AAPOR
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American Association for Public Opinion Research

Develop pipelines to leadership through professional development

AAPOR leadership, and especially the AAPOR President, Conference Chair, and Standards Chair, historically has been disproportionately filled by white and/or male AAPOR members. It is not clear whether the absence of women and minorities in these roles is due to lack of transparency from AAPOR leadership about how to reach these leadership positions, lack of attention to important characteristics other than sector (dictated in AAPOR’s bylaws) when selecting a slate of nominees, or the absence of a pool of members who consider themselves qualified to serve in these leadership roles. From political science research we know that women are less likely to be asked to run for office and are less likely to consider themselves as qualified to run for office when asked. Thus, this set of strategies is designed to meet these objectives:
  • Make pathways transparent to the AAPOR membership
  • Explicitly encourage the nominations committee to consider gender identification and race-ethnicity (among other relevant characteristics) when identifying people to nominate
  • Develop training to provide skills to AAPOR members interested in eventually holding a leadership position in the organization and also to counter the reluctance of otherwise qualified members to seek leadership roles.
 
  • Short term actions:
    • Identify skills needed for developing AAPOR leadership
    • Develop a “package” of professional development webinars/short courses to develop AAPOR leadership
    • Develop guidelines for nominations committee to reflect diversity of membership when putting together slate of nominees for Council elections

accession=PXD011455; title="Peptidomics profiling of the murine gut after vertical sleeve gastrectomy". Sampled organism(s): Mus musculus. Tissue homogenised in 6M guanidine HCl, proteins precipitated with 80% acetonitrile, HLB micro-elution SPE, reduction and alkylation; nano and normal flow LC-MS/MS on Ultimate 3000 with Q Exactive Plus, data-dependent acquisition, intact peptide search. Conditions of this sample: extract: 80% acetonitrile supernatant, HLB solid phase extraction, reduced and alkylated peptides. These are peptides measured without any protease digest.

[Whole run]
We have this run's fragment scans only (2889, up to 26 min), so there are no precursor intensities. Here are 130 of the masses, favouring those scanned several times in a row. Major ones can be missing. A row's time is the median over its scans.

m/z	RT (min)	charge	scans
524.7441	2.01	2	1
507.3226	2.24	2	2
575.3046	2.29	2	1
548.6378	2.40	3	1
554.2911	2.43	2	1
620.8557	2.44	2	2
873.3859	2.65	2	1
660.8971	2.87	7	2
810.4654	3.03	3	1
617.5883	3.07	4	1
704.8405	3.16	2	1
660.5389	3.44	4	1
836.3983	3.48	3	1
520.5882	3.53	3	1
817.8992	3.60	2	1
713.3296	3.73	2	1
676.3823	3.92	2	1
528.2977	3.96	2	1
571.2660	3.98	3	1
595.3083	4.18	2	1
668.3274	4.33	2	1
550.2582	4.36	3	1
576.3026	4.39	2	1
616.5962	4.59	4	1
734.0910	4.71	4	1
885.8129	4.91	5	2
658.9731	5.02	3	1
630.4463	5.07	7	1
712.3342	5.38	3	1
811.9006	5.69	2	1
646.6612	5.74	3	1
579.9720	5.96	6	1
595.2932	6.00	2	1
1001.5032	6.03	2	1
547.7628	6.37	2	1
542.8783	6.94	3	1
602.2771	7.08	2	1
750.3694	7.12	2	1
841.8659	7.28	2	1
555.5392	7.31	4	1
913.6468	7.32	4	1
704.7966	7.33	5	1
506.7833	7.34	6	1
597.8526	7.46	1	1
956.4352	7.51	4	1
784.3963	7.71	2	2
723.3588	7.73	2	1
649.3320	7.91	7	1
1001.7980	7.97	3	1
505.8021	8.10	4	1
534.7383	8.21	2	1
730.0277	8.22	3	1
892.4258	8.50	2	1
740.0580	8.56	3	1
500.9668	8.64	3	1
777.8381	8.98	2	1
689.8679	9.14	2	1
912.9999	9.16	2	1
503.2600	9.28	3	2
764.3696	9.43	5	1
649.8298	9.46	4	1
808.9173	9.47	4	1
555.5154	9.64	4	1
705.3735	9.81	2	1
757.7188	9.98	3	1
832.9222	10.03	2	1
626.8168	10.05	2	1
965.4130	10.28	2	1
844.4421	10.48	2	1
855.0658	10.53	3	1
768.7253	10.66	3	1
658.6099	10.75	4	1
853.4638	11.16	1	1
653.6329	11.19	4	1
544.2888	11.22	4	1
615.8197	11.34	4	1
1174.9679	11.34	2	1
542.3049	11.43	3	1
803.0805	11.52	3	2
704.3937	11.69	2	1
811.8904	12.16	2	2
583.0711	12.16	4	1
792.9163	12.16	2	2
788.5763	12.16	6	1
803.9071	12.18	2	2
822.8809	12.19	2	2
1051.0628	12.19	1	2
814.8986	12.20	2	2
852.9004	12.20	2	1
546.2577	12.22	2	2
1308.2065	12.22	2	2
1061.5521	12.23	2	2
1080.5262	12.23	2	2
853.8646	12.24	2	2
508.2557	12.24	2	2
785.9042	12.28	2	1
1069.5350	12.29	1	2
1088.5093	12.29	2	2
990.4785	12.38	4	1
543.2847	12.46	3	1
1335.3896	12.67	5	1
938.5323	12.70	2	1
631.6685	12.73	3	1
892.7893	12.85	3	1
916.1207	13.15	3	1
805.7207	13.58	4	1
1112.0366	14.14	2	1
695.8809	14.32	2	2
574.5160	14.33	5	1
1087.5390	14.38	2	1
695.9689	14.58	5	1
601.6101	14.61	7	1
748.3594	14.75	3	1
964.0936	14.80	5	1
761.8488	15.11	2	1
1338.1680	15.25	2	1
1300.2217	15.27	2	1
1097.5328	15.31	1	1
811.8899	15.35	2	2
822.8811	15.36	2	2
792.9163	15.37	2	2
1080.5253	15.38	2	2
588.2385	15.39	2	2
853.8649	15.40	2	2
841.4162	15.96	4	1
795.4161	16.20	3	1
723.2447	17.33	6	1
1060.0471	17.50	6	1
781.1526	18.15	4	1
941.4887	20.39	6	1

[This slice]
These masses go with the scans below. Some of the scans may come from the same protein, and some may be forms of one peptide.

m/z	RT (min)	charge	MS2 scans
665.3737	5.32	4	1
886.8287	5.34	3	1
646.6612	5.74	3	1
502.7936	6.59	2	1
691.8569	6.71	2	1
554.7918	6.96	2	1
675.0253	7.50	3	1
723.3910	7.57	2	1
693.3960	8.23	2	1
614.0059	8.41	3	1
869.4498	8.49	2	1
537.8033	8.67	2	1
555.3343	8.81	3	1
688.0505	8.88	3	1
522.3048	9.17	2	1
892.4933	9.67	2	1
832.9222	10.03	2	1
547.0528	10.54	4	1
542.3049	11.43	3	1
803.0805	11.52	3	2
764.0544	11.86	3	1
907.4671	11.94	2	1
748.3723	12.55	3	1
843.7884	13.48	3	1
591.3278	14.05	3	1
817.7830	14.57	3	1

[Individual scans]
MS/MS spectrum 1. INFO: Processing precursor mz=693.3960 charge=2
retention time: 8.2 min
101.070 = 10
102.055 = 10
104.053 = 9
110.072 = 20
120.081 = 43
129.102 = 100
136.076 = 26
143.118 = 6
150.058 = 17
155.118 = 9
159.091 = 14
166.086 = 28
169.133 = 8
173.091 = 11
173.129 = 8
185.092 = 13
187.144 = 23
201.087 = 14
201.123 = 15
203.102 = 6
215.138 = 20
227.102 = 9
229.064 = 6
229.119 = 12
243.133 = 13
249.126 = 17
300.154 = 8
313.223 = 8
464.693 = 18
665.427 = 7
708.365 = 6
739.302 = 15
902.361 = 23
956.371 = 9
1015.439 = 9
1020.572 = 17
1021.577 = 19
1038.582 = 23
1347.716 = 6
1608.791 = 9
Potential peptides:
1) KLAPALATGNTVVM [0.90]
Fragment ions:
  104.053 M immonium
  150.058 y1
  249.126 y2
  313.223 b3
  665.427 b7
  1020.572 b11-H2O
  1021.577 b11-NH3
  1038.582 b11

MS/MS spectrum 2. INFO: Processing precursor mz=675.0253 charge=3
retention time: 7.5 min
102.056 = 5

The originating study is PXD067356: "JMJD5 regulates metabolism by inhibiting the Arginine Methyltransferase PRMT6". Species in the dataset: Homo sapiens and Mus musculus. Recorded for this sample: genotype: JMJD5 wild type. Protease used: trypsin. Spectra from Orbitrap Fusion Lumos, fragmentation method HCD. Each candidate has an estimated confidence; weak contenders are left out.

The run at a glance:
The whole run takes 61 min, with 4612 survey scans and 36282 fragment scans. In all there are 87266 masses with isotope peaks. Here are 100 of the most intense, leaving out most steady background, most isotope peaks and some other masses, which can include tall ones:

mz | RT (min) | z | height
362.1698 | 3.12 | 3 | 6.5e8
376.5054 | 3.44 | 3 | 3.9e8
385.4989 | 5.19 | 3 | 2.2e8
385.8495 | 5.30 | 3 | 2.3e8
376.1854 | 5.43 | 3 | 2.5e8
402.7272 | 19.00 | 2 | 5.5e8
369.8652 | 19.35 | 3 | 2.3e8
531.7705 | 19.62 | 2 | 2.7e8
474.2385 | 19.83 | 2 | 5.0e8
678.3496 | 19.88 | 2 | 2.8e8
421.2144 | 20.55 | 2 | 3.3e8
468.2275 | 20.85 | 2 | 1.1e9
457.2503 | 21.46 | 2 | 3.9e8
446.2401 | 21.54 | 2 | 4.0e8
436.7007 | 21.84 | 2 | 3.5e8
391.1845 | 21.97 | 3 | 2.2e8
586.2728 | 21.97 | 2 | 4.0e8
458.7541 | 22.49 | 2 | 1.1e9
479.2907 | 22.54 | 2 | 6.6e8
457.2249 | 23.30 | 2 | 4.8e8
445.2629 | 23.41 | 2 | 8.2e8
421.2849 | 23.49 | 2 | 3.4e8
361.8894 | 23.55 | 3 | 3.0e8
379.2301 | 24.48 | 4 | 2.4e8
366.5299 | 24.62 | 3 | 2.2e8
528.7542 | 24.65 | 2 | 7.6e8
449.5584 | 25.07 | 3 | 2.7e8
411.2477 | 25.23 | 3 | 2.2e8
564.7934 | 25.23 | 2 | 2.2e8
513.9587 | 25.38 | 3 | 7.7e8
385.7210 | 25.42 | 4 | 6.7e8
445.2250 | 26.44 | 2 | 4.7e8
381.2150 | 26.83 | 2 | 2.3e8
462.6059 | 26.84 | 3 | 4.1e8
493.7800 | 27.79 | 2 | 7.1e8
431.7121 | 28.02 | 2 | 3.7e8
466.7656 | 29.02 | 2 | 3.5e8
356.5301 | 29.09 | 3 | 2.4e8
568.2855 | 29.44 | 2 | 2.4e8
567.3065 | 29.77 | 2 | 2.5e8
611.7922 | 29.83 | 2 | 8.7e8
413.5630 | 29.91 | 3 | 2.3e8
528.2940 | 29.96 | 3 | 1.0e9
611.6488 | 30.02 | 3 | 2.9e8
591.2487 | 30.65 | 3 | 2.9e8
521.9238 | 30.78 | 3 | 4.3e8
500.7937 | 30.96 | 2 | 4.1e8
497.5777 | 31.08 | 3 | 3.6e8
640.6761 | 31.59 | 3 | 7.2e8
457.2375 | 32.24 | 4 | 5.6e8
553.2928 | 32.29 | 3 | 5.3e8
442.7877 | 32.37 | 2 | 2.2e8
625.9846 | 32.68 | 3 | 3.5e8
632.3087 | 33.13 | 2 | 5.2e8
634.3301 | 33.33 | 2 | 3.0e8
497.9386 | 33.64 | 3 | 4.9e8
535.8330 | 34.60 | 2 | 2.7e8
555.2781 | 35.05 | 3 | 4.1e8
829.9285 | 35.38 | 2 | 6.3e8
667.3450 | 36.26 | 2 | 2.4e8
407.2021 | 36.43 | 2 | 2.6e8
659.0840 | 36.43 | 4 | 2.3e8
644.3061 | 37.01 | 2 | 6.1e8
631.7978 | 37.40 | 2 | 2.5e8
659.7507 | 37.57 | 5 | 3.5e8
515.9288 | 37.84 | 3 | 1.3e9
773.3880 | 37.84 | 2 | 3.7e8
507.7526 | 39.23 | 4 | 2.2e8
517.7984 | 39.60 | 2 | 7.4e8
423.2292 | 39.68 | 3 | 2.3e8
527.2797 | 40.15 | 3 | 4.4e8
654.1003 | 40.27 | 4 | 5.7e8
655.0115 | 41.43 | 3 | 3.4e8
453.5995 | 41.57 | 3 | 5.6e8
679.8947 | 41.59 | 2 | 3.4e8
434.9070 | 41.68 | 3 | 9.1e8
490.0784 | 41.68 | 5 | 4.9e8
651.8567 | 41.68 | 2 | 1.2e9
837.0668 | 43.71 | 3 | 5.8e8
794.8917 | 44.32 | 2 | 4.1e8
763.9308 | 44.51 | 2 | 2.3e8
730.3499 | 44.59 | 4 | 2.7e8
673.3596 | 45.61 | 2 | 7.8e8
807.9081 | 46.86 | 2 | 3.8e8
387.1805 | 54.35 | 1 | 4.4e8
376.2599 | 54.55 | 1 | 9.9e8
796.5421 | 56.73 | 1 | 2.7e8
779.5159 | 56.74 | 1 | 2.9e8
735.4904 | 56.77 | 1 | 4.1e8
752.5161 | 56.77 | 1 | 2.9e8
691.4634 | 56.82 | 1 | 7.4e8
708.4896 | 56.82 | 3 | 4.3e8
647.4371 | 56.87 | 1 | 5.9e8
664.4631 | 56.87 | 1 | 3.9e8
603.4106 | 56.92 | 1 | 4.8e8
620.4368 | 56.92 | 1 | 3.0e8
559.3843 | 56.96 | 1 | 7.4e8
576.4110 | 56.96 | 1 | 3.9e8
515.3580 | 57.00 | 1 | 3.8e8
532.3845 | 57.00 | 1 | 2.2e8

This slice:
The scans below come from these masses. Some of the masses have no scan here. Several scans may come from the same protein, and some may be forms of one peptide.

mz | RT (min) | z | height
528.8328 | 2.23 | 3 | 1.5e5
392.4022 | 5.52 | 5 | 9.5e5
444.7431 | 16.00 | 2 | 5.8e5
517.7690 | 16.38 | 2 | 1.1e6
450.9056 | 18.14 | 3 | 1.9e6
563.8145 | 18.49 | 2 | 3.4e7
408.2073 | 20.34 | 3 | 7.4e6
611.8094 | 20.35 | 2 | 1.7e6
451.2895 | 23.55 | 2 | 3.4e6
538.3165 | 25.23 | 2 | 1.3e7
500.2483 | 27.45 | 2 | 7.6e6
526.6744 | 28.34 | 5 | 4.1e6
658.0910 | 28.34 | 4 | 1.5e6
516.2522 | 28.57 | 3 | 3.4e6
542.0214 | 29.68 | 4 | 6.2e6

• Clearly communicate pathways to leadership to members in newsletter articles (e.g., chapter, committee, or task force service; professional prominence in leadership positions)
    • Maintain database of volunteers who have been nominated for any leadership position, whether or not considered on the “short list” by the nominations committee and report demographic composition of considered candidates to Council at Nominations time
 
  • Medium term actions:
    • Recruit instructors and schedule courses for professional development webinars focusing on leadership/management skills
    • Reach out to chapters to identify potential AAPOR leaders who have come from chapter leadership; recruit these individuals onto AAPOR committees
    • Identify additional AAPOR leadership development activities that could bring in or retain student and early career members to the leadership pipeline, such as   expanding  the MCR student and early career subcommittee
 
  • Long term actions:
    • Develop a “Preparing Future AAPOR Leaders” (PFAL) program for early-career AAPOR members. This selective program would pair a small number of PFAL members who have been in public opinion research for fewer than 10 years with a prior AAPOR Council member. The program could be modeled after the Preparing Future Faculty program (http://www.preparing-faculty.org/) in which PFAL members self-nominate or are recommended by employers.
    • Evaluate success of pipeline efforts in increasing diversity